The Universal Declaration of Human Rights and the International Covenant on Economic, Social and Cultural Rights (ICESCR) recognise the rights to:
- have just and safe conditions of work,
- be free of discrimination at work,
- receive equal pay for equal work; and
- form and join trade unions. (ICESCR, Articles 6, 8 and 7 respectively).
The International Labour Organisation (ILO) is a United Nations body consisting of government, employer and union representatives. It has developed many conventions on workers' human rights, which many governments, including the Australian Government, have signed.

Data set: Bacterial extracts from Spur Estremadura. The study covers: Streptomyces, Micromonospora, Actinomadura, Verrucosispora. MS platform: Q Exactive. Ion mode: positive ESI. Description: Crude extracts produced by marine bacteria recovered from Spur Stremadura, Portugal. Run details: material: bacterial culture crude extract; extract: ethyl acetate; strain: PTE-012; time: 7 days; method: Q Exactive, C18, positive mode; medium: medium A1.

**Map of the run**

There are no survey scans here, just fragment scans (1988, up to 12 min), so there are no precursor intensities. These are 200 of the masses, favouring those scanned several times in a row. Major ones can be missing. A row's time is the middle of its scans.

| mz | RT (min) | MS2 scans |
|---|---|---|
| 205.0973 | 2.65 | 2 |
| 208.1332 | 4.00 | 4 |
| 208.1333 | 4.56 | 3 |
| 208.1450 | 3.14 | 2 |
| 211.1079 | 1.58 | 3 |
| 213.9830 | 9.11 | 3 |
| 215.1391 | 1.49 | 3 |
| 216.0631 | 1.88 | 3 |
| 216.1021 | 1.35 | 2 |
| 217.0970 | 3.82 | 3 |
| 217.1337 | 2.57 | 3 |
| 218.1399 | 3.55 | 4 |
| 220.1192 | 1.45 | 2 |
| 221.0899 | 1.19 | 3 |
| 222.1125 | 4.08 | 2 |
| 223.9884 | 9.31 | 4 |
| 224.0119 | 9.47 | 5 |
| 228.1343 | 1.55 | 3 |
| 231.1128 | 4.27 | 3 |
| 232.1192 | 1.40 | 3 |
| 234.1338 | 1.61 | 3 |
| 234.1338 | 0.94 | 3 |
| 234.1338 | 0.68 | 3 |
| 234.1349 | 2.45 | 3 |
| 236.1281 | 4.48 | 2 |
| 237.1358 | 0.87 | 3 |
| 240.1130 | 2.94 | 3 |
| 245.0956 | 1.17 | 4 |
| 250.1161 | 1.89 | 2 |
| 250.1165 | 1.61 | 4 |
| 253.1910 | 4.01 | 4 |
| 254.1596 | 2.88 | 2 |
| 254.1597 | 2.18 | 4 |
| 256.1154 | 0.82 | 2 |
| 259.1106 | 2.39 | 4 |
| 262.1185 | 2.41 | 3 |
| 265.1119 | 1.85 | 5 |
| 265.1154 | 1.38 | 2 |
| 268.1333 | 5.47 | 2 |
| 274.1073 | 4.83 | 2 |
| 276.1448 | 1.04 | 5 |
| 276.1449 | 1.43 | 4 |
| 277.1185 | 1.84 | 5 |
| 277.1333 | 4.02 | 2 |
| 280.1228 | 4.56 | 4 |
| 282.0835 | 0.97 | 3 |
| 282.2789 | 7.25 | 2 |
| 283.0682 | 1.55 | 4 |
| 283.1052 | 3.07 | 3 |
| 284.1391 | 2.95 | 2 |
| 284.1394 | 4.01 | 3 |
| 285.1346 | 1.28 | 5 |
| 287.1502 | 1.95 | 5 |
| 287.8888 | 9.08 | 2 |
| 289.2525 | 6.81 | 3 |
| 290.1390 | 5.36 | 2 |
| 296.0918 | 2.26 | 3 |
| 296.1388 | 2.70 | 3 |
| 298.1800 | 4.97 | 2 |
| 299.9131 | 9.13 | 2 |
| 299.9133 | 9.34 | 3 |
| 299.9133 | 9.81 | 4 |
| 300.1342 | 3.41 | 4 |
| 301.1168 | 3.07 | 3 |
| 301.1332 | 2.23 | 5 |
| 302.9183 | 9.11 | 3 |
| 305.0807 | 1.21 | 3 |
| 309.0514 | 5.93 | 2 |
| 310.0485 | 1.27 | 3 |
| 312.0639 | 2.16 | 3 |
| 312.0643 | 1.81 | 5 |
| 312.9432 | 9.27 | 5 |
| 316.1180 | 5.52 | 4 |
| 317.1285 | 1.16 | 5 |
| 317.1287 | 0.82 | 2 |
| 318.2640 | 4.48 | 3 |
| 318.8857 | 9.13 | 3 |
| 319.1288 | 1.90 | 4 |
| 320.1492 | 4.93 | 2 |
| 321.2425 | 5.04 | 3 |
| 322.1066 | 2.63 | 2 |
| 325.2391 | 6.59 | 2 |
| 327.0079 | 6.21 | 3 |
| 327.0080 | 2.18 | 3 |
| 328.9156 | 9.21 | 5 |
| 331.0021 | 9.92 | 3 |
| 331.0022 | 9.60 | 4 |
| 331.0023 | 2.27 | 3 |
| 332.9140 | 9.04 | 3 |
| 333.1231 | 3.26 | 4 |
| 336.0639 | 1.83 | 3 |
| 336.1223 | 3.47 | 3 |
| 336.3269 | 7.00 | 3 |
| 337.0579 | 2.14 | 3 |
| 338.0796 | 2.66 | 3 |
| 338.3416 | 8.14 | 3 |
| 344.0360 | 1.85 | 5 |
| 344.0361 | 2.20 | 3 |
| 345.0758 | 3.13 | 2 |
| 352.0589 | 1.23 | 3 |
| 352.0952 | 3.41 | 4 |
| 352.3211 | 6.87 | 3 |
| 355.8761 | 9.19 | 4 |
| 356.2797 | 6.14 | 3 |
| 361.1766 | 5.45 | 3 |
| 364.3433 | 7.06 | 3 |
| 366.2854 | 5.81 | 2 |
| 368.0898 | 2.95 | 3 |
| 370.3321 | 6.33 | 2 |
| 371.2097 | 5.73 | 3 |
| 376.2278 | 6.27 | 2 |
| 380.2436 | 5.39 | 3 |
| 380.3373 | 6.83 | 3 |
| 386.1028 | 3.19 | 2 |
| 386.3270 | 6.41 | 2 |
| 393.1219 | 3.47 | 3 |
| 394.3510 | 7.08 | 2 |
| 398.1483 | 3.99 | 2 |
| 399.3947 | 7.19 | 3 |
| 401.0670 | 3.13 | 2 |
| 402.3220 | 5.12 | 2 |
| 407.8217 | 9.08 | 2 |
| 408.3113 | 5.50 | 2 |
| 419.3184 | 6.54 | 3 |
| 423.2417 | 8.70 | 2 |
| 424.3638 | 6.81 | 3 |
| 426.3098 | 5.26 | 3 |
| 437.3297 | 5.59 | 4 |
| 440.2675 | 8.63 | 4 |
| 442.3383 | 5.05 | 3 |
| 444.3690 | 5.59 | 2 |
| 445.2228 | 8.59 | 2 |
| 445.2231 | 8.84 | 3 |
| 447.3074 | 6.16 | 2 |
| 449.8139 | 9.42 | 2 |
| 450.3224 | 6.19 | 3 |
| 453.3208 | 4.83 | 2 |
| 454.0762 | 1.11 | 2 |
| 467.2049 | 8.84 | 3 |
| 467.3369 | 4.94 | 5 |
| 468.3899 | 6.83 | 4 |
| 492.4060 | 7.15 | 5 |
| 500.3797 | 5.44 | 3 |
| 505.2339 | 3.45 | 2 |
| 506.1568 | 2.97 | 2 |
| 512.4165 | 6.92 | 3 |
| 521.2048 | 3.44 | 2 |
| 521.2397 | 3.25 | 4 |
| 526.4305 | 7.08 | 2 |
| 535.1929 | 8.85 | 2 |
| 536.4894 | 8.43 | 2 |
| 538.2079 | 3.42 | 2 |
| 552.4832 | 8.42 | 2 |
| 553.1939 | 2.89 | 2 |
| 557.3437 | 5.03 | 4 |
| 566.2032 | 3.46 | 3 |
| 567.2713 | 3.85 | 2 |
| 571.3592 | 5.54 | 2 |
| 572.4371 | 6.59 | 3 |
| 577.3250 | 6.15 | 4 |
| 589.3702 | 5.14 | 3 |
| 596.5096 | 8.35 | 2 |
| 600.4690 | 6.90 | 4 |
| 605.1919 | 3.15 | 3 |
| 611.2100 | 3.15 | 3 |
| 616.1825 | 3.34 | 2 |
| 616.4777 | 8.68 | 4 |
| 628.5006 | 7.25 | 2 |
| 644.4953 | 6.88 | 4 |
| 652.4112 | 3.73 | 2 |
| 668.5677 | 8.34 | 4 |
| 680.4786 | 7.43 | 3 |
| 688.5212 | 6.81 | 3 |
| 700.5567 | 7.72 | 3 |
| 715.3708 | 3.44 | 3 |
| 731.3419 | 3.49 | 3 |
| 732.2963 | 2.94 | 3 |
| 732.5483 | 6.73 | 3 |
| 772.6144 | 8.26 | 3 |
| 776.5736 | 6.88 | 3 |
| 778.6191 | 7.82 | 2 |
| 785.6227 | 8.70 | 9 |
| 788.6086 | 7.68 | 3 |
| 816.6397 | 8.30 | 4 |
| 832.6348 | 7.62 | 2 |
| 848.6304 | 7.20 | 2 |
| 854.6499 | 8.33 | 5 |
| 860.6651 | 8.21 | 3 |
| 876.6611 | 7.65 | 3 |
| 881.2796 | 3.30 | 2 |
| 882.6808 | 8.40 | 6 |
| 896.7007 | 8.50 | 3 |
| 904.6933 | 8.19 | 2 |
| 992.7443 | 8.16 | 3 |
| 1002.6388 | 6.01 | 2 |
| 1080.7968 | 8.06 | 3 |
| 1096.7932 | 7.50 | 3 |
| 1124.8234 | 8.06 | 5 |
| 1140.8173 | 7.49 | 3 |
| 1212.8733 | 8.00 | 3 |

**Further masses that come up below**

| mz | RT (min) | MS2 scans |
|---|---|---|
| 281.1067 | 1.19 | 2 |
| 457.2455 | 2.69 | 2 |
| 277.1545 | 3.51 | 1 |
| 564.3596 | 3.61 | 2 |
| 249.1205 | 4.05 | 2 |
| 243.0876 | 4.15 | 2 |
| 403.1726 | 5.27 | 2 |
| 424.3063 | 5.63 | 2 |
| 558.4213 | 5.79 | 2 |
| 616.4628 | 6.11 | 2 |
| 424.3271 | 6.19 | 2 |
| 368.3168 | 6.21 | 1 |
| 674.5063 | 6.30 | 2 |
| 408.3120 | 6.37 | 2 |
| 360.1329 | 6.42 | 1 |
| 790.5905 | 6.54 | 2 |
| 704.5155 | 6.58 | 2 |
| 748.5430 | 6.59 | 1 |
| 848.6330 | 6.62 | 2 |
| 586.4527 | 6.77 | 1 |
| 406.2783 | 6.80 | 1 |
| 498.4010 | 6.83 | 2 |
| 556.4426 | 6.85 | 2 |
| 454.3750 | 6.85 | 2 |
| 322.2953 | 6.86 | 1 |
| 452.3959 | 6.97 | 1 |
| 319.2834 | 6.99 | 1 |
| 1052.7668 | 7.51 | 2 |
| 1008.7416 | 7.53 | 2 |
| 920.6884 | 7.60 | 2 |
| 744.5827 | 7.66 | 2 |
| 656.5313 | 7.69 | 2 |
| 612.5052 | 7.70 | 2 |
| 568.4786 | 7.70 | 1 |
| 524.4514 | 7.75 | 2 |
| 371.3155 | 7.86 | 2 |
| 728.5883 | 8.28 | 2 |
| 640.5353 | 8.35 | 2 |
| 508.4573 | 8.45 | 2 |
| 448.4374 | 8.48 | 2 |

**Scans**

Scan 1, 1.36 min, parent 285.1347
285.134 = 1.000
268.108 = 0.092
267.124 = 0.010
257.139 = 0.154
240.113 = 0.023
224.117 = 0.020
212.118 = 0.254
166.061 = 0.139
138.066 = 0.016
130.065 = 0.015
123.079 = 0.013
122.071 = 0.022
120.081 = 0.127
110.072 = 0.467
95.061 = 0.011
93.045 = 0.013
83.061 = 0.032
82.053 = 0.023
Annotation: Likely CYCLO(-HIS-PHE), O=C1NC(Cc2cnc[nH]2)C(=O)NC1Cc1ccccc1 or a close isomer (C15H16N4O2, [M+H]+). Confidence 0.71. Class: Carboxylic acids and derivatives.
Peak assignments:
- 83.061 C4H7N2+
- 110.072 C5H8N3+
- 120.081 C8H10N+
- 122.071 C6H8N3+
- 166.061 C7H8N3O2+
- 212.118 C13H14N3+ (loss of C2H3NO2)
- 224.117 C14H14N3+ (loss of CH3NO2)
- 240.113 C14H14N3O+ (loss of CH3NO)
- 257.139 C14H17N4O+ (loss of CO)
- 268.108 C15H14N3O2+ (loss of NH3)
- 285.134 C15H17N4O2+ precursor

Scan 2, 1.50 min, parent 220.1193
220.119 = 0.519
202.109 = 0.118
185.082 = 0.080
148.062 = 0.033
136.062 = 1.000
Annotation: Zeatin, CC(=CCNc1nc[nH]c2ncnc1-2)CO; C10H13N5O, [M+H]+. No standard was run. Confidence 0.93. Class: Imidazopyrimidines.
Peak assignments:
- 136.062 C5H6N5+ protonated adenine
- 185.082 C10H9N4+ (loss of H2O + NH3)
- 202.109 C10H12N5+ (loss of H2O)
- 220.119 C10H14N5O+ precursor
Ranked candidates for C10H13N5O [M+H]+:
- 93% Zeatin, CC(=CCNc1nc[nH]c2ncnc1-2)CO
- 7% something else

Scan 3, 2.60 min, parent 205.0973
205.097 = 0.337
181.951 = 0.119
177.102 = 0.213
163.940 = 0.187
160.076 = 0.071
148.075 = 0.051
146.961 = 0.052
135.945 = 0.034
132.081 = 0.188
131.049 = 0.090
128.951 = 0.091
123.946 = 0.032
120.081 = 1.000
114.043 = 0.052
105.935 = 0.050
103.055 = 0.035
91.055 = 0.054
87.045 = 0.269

- Prevention of forced labour
- Safe working conditions
- Non-discrimination at work
- Equal pay for equal work
- Minimum age of employment to prevent child labour
- The right to organise trade unions and to negotiate working conditions collectively
However, the rights in the signed Conventions have never been fully implemented into Australian law. Trade Unionists in Australia are left with scattered protections in some state and Commonwealth legislation.